You’ve heard of the type. The diesel engine that just doesn’t quit. The energizer bunny. Goes the distance. Etc. There is no doubt, this is Bryant Hafler.
Bryant has completed 12 Ironmans (although he actually couldn’t remember if it was 12 or 13), qualified for Kona 7 times and completed Kona 4 times. He’s done a bazillion other races; triathlon, running and cycling and nearly always places in one way or another. I met Bryant in Hawaii where he was still training and having a good time with it, but also had picked up a few other sports, like stand-up paddle boarding. His attitude is laid-back, relaxed (to a fault at times) and easy-going… until he decides to drop the gauntlet. Our very first encounter (and he hates it when I tell this story but its one of my favs) was in December of 2008. It was one of my first rides out in Hawaii and post-baby. Four of us, me in the back and on Bryant’s wheel, were cruising along 20-25 mph. It was Hawaii where the roads are often slick and wet. I had come across the white line and my bike slipped significantly. I shouted out a warning to the guys in front of me and literally 10 seconds later, I see Bryant (like in slow motion), start moving across the white line. And in one fell swoop, Bryant’s bike flew out from beneath him. He landed on his left side and he and his bike were sliding down the road (still at significant speed). I had no where to go and still had too much chub (ha!) to bunny hop over him, so I t-boned and endo-ed right over Bryant. Bikes and water bottles flew everywhere. When all came to a halt in the middle of the road, Bryant and I both jumped up shouting “ARE YOU OK??” (We were.) A couple more seconds of chaos ensued as we scrambled to get all of our gear out of the road. On the shoulder, Bryant looked at me, stuck out his hand and said, “Hi, I’m Bryant Hafler”. We’ve been fast friends ever-since.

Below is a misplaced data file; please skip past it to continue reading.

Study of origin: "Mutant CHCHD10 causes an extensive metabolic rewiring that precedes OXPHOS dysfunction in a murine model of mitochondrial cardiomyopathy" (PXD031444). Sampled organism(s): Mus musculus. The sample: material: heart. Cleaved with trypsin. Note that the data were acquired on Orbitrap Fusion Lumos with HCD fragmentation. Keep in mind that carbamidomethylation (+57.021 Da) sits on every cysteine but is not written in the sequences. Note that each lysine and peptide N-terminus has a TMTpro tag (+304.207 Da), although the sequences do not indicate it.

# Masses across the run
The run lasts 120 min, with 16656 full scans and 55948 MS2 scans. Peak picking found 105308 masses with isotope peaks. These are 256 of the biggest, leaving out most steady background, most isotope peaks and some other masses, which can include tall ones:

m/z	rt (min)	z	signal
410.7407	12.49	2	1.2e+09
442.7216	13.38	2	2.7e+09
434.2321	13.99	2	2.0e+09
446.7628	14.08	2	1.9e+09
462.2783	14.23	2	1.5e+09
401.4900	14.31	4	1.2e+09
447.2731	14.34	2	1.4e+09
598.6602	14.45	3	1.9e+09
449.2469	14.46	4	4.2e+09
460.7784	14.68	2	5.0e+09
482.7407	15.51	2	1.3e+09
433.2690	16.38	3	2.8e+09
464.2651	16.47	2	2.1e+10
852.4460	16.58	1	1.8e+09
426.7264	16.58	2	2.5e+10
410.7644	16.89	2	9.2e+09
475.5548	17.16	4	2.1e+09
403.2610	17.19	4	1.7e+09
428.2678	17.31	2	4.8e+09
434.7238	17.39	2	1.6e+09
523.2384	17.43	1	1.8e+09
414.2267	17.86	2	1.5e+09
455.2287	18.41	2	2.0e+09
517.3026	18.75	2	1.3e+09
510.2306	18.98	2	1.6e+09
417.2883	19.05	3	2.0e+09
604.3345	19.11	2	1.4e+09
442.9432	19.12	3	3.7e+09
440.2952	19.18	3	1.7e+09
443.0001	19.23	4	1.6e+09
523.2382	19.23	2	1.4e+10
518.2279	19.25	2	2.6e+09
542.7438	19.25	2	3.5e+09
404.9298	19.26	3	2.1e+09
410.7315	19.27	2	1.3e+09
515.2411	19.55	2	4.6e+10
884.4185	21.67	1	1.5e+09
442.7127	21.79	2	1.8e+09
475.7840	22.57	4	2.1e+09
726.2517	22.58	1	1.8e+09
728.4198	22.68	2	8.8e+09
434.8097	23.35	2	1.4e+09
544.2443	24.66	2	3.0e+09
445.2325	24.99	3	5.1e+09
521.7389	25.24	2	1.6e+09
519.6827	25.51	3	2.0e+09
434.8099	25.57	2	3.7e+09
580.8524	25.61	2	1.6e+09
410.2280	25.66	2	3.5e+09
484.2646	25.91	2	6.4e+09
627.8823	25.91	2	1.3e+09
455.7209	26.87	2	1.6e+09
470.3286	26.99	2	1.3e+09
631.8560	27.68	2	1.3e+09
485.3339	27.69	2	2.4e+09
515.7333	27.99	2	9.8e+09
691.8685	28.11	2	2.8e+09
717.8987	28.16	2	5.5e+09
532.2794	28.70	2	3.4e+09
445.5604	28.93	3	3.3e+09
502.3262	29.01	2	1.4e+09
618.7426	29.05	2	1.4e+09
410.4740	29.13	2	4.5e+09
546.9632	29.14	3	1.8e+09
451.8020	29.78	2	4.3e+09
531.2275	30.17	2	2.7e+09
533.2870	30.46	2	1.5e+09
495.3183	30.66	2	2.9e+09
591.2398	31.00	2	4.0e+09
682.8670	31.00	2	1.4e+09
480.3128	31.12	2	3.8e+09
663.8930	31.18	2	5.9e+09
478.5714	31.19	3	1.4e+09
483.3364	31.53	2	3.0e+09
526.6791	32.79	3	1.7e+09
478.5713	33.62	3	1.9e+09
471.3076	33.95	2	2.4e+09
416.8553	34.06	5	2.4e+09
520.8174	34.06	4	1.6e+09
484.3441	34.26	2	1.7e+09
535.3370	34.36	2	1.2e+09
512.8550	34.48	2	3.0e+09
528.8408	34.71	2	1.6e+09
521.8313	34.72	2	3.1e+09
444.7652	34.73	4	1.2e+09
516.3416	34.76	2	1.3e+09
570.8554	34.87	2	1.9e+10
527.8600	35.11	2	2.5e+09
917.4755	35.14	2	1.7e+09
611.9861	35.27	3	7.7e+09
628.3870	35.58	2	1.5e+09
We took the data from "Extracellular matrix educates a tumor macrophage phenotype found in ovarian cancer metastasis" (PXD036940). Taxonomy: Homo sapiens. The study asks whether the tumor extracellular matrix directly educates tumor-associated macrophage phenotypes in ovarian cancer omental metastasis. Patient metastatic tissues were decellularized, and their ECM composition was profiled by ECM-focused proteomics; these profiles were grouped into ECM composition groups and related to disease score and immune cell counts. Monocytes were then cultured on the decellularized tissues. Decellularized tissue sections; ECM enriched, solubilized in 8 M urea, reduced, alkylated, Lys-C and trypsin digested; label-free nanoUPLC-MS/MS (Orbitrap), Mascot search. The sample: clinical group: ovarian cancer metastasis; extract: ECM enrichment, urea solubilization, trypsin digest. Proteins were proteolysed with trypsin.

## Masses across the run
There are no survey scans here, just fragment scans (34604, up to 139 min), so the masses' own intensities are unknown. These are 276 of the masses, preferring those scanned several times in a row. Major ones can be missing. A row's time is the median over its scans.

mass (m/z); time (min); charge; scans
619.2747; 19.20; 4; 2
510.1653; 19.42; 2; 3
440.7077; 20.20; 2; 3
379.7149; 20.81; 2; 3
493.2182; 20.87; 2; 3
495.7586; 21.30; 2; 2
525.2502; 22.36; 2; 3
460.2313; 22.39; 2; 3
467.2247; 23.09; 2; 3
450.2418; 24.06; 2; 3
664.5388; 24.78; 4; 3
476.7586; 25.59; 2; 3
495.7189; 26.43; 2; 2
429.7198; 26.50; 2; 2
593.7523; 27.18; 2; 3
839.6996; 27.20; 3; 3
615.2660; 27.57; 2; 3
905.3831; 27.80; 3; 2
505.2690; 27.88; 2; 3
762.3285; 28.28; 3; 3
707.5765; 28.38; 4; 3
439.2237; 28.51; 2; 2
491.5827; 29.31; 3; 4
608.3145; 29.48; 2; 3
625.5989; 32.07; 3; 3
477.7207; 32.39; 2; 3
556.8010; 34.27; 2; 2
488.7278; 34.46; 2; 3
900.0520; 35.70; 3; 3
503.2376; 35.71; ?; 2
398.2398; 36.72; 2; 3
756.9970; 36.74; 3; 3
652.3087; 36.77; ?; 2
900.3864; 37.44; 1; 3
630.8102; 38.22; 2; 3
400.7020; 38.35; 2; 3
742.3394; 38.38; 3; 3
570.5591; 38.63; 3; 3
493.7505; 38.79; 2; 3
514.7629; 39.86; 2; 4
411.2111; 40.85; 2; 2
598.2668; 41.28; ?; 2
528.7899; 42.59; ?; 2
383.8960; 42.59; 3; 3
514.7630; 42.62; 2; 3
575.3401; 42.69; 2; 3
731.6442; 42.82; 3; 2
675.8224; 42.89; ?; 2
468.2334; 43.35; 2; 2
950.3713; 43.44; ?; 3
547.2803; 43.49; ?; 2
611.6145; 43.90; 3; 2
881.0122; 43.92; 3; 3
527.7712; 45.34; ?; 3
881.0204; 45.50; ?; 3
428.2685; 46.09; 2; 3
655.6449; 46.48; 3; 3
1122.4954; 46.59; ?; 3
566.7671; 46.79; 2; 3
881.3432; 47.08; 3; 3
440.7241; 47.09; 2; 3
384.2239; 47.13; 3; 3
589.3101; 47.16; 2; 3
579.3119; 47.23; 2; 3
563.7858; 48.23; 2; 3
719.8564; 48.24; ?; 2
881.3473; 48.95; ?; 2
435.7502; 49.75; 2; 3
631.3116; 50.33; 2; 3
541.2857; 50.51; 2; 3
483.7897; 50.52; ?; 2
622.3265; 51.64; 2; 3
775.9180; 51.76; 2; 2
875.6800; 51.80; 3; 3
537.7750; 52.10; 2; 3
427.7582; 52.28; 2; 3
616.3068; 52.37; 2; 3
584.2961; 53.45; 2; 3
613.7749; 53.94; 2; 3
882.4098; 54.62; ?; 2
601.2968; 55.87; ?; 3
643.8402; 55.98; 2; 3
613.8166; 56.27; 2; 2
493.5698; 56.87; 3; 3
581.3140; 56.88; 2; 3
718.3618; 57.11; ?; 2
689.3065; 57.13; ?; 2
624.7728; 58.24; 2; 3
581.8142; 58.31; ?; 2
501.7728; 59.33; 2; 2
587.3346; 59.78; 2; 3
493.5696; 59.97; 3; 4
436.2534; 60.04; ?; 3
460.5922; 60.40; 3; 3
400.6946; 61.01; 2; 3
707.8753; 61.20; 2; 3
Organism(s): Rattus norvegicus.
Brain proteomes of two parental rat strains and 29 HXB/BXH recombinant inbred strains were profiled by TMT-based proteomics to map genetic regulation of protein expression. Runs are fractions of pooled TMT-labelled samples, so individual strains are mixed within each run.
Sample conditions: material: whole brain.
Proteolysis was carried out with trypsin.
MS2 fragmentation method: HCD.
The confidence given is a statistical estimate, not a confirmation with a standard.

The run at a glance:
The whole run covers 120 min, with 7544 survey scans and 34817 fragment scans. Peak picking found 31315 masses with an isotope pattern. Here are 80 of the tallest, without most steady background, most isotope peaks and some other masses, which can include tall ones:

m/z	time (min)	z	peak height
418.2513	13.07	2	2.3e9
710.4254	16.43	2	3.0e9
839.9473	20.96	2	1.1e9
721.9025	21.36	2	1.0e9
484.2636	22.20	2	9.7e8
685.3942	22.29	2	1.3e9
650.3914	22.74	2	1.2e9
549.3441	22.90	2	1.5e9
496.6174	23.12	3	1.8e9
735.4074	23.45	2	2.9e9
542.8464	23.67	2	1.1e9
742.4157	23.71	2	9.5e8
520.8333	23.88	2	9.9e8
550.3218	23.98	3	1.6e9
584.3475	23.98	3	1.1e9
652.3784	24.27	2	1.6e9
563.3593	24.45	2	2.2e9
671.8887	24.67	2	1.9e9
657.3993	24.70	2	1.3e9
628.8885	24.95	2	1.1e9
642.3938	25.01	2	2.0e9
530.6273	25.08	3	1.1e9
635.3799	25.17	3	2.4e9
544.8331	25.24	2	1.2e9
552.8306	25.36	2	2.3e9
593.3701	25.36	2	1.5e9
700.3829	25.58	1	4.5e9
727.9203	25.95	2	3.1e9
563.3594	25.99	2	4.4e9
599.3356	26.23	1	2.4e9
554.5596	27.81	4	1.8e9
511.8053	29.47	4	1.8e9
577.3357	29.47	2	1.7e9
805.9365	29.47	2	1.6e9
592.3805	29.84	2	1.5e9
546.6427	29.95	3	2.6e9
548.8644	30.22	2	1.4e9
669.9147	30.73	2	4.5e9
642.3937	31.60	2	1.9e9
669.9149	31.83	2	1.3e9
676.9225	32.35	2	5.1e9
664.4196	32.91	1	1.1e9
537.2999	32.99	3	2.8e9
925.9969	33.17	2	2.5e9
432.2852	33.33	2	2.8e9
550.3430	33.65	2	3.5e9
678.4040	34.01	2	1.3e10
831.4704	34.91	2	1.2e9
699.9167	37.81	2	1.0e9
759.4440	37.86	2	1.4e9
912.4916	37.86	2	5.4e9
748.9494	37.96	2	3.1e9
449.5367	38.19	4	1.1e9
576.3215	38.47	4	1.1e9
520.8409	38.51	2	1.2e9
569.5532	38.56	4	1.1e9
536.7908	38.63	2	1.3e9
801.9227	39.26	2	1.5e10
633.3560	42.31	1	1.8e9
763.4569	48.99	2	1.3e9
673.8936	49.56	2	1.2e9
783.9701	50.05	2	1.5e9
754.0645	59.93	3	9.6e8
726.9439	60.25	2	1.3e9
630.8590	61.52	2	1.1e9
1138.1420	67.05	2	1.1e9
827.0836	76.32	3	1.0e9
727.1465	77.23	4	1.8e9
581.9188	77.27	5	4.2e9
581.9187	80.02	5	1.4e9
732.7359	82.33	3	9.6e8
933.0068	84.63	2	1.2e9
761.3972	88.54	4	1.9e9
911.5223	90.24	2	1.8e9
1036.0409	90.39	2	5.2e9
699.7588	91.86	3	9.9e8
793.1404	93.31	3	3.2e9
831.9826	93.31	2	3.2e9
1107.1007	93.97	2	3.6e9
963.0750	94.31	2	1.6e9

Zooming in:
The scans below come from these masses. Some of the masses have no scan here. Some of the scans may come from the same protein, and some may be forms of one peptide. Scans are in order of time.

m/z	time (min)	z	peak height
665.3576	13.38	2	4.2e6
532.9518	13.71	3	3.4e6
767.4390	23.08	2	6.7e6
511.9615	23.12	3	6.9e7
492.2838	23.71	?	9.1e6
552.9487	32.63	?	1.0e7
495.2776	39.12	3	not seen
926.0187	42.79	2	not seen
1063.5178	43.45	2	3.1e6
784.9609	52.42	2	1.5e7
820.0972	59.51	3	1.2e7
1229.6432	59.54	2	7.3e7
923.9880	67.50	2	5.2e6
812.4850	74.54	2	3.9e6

So I was delighted when Bryant called me up this past winter and asked me to coach him. His calendar was challenging: couple of 5ks, couple of halves, two ironmans, an ultra (50K), a sprint and the grandaddy of them all, the Grand Canyon Rim to Rim to Rim ultra run. The order was weird too. I looked at all of this and thought, a challenge!
Fast forward to the present. Bryant has won (I mean, won won) his two 5ks and the ultra marathon. He solo-ed the Grand Canyon run and two weeks later, went 6th OA at the Napa Valley Vintage Half. So needless to say, he is on FIRE. But I wanted to talk about the Grand Canyon run.
Note: Bryant trained very hard to be able to do this run safely. It certainly is not for the wimps-at-heart or for anyone undertrained.
This is a pic of the Garmin data:
Here are Bryant’s notes:
“Well the Grand Canyon rim to rim to rim run went fantastic. Definitely one of the hardest and most memorable adventures I’ve done yet. As you know, I came up with this idea last December and with your help and advice, had been building towards it since then. I hadn’t planned on a solo attempt but that’s how it played out. I scoped out the entry and return trailheads on Friday evening and Saturday at 530 am, with all the warnings of imminent death for anyone trying to get just to the river and back in one day playing in my mind, I was heading into the canyon. I used a 1.5 liter camelback and a race belt with two flasks and enough food for 12-15 hours. All the stuff I would normally consume in an IM race.